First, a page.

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  • Dwarkin developed the hand-held harmonium, a western instrument, to make it suitable for use with Indian music?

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Dwarkin (formally known as Dwarkin & Sons but popular as Dwarkin), founded in 1875, was a pioneering Indian enterprise for the sale of Western and Indian musical instruments, which attained a legendary status in the music world at Kolkata (then known, in English, as Calcutta}, particularly with the development of the hand-held harmonium.

Contents

The founder

Dwarkanath Ghose (1847 – 1928), (nickname Dwarik Ghose), hailing from Sukdebpur in neighbouring 24 Parganas, founded the organisation. As a devoted and skilled worker of Harold & Co., he attracted attention of his superiors, who were Englishmen. On their advice, he opened his own shop on Bowbazar Street for selling musical instruments imported from England. Subsequently, he built his own workshop for manufacturing musical instruments and also established a printing press.[1]

Ghose was adept in modifying musical instruments as per individual needs of users and is particularly remembered for modifying the imported harmony flute and producing the hand held harmonium, which has subsequently become an integral part of the Indian music scenario.[2] Dwijendranath Tagore is credited with having used the imported instrument in 1860 in his private theatre, but it was probably a pedalled instrument which was cumbersome, or it was possibly some variation of the reed organ. Initially, it aroused curiosity but gradually people started playing it[3] and Ghose took the initiative to modify it.[2]

Harmonium

Man playing a harmonium. He is pumping the bellows of the harmonium with one hand and playing the keys with the other.

It was in response to the Indian needs that the hand-held harmonium was introduced. All Indian musical instruments are played with the musician sitting on the floor or on a stage, behind the instrument or holding it in his hands. In that era, Indian homes did not use tables and chairs.[2]Subsequently, the harmonium became an indispensable and popular accompanying instrument for vocalists. Among the different kinds of harmoniums in use are Coppler harmonium, box harmonium, harmonium with scale change facilities, harmonium with single bellow, and harmonium with double bellows.[3]Ghose altered the design of the reed-board, key-board and the bellows and made the construction simpler, and easier to manipulate and repair.[2]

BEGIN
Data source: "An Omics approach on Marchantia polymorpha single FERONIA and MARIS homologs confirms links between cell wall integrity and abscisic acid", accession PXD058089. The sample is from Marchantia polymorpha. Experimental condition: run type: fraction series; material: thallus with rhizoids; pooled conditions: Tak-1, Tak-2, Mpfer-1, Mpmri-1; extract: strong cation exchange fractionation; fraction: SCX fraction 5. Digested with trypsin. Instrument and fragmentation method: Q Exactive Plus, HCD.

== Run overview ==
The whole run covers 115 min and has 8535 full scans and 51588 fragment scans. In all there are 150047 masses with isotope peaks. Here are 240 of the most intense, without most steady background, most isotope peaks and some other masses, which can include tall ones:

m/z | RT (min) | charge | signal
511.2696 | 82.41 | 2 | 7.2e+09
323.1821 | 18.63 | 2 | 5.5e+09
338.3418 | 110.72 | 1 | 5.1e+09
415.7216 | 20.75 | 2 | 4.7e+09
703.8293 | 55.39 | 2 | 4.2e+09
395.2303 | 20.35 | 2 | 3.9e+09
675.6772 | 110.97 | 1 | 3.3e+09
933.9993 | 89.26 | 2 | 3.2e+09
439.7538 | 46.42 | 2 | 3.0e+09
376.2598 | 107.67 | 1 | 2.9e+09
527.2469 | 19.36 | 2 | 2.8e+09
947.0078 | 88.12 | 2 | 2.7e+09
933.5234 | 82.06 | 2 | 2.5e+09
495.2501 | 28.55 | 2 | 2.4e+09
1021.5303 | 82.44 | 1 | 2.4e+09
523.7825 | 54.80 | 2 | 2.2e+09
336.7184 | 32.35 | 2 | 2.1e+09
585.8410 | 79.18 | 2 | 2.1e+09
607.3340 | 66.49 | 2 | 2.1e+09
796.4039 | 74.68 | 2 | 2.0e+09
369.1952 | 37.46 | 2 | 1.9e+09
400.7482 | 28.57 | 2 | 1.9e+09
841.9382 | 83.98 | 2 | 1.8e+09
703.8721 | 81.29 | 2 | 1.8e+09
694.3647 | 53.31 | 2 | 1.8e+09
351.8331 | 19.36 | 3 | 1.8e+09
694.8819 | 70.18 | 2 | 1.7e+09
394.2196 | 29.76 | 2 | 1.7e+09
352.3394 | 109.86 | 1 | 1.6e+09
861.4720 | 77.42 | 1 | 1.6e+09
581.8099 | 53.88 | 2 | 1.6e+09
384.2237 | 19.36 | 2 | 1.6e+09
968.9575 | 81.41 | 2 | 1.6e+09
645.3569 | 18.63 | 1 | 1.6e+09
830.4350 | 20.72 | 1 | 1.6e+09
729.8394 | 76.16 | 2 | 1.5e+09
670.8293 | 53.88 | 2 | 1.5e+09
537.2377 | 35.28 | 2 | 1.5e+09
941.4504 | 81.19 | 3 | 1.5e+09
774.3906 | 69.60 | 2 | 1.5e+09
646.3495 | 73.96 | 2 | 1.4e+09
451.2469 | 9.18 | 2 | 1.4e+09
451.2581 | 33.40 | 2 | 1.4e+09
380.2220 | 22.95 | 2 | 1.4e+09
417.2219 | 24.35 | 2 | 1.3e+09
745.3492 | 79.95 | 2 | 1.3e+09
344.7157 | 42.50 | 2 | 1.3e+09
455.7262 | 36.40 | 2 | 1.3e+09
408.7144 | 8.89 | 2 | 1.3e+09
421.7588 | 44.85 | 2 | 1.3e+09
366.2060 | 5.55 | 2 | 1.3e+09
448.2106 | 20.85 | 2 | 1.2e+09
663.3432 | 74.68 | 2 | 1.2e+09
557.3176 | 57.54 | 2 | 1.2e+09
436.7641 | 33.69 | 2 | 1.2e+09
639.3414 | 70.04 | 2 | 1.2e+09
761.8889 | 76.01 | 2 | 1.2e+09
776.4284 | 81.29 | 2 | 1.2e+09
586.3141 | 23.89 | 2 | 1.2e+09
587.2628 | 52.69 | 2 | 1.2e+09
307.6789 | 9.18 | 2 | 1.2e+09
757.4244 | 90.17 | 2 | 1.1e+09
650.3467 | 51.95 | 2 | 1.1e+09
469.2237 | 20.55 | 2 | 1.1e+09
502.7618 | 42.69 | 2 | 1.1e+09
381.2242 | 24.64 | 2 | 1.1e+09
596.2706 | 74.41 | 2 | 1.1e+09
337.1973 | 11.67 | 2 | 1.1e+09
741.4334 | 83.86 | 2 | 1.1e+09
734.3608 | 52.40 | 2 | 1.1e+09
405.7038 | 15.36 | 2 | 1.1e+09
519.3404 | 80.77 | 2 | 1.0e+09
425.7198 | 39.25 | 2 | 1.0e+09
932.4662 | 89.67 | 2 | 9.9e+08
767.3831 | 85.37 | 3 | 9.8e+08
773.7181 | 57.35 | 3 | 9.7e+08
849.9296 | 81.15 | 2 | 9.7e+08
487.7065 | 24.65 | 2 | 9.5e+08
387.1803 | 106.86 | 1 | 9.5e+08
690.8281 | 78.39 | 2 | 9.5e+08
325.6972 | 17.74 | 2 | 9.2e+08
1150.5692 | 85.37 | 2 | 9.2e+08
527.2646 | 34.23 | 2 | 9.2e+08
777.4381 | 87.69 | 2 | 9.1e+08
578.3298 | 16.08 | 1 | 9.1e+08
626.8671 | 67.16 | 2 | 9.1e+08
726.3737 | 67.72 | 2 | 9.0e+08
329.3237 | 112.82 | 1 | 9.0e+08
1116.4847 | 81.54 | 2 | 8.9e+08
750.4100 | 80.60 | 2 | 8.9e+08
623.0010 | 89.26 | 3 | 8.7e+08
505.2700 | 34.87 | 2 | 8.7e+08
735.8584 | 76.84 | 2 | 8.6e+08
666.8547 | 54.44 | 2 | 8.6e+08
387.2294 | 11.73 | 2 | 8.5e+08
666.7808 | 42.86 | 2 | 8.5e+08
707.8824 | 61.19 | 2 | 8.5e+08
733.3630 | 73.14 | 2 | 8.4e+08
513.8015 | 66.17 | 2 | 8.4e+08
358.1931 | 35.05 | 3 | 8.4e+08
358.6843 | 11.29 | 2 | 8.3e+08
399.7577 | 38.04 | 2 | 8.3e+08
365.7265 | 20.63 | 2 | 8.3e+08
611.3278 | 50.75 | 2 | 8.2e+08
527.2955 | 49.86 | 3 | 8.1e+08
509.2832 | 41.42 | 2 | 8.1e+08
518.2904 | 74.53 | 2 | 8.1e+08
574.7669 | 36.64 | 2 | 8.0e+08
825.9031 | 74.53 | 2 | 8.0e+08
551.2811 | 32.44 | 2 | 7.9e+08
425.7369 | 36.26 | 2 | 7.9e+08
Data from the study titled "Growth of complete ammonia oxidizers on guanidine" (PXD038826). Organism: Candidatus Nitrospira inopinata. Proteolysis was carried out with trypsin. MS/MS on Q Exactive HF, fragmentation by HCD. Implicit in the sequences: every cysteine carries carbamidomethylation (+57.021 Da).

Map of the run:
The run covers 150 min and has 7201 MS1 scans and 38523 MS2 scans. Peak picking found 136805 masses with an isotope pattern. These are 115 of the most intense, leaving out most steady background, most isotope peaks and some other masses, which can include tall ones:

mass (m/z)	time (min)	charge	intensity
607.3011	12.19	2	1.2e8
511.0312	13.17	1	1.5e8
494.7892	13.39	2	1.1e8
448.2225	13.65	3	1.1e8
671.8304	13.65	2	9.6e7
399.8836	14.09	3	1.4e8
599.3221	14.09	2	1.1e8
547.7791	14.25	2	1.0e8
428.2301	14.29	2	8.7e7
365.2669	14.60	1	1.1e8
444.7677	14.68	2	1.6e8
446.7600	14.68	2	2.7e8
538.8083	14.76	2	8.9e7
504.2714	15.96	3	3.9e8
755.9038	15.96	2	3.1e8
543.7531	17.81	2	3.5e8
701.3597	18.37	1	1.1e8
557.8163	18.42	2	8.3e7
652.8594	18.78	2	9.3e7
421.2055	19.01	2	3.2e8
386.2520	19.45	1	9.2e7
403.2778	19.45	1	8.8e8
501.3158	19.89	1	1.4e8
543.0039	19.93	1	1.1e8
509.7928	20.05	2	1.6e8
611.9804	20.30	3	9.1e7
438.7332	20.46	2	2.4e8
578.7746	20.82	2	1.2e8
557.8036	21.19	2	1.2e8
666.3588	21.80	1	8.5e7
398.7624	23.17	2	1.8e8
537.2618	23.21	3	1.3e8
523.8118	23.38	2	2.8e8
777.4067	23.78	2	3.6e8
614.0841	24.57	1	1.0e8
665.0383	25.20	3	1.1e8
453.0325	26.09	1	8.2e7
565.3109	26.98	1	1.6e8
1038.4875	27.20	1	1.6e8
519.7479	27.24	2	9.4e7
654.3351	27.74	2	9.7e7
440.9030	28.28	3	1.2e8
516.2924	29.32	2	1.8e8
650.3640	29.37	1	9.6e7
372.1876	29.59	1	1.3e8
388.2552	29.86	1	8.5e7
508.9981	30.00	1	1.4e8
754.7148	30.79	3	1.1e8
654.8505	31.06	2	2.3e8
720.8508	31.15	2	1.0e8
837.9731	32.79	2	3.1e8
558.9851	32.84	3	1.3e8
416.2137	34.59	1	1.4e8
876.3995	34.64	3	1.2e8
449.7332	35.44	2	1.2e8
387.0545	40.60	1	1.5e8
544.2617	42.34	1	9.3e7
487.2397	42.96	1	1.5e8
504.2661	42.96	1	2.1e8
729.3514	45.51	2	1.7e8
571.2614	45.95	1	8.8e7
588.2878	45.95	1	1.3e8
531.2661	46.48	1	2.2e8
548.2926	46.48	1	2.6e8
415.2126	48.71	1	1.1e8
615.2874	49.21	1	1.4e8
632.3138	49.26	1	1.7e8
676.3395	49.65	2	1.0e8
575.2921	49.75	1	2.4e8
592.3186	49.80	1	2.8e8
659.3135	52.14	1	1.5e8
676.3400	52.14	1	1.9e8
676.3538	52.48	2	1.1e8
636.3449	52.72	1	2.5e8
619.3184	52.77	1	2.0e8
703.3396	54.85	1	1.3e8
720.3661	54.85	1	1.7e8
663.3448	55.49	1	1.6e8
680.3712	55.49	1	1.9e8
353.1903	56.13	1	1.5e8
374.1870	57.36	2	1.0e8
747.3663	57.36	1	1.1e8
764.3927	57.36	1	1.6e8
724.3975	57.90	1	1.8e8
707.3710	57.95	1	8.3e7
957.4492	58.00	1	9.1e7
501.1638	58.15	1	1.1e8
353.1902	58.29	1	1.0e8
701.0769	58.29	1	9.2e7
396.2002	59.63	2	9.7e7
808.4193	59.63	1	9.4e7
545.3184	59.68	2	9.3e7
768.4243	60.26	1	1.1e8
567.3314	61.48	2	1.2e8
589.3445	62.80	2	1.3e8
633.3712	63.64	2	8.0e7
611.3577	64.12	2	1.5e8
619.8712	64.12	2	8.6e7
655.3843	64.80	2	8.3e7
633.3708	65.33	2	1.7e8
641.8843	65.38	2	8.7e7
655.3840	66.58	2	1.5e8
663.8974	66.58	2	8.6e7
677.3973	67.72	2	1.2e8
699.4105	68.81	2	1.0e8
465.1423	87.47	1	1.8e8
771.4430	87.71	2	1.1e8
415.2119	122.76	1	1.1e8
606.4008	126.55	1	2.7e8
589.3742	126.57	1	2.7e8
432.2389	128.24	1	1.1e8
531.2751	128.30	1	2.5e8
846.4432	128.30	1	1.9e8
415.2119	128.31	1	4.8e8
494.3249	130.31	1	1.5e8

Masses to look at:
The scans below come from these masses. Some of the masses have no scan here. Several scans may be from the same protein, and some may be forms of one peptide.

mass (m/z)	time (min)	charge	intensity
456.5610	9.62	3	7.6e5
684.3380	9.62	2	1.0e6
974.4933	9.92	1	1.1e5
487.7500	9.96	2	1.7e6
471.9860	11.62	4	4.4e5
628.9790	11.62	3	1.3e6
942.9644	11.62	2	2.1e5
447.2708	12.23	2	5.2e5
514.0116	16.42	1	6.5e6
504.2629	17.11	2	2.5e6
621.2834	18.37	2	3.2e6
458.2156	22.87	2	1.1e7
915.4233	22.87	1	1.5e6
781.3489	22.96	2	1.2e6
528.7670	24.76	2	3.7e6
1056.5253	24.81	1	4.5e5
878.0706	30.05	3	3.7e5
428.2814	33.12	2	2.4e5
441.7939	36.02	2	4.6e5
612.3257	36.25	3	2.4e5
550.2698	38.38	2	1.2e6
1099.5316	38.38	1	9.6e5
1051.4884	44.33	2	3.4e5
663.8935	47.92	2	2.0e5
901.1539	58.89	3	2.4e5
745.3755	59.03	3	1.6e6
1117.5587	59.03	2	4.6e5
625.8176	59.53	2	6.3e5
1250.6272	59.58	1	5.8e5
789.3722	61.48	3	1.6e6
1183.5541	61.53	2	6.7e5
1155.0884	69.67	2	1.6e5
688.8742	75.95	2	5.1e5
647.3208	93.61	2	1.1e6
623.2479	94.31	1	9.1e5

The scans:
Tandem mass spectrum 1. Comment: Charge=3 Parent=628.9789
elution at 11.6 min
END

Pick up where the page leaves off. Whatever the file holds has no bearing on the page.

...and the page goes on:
Music related activities

Ghose was close to people in the Tagore family and took care of their demands for musical instruments. He was also friendly with Upendrakishore Ray Chaudhuri, an innovative and creative person.[2][1] As a personal friend of Upendrakishore Ray Chaudhuri, he visited the Brahmo Samaj regularly but did not join the organisation formally.[1] When Jyotirindranath Tagore compiled a book with songs and swaralipi (Bengali musical notations) of several composers, Dwarkin published it as Swaralipigitimala. In 1879, the organisation also published a magazine on musical matters, Binabadini, edited by Jyotirindranath Tagore. It is claimed to be one of the first such magazines in Bengali.[4]

In the initial years Dwarkin sold western musical instruments such as piano and American organ. They also sold books and notations on western music. That was the mainstay of their shop in Dalhousie Square. Later they started manufacturing Indian musical instruments such as sitar, tanpura, esraj etc.[1]

Successors

Ghose’s daughter, Kumudini Biswas and his nephew Jnanendramohan were well known in the music world.[1] His grandson, Pandit Jnan Prakash Ghose, Padma Bhushan, was a great tabla player, who had played with most of the high ranking musicians in India.[5]

References

  1. ^ a b c d e Sengupta, Subodh Chandra and Bose, Anjali (editors), 1976/1998, Sansad Bangali Charitabhidhan (Biographical dictionary) Vol I, (Bengali), p. 222, ISBN 8185626650
  2. ^ a b c d e "The Invention of Hand Harmonium". Dwarkin & Sons (P) Ltd.. http://www.dwarkin.com/dwarkinaboutus.htm. Retrieved 2007-04-24.  
  3. ^ a b Khan, Mobarak Hossain. "Harmonium". Banglapedia. Asiatic Society of Bangladesh. http://banglapedia.search.com.bd/HT/H_0070.htm. Retrieved 2007-04-24.  
  4. ^ Bandopadhyay, Hiranmay, Thakurbarir Katha, (Bengali), p. 111, Sishu Sahitya Sansad.
  5. ^ "Pandit Jnan Prakash Ghosh". angelfire.com. http://www.angelfire.com/music3/tabla/ghosh.htm. Retrieved 2007-04-24.  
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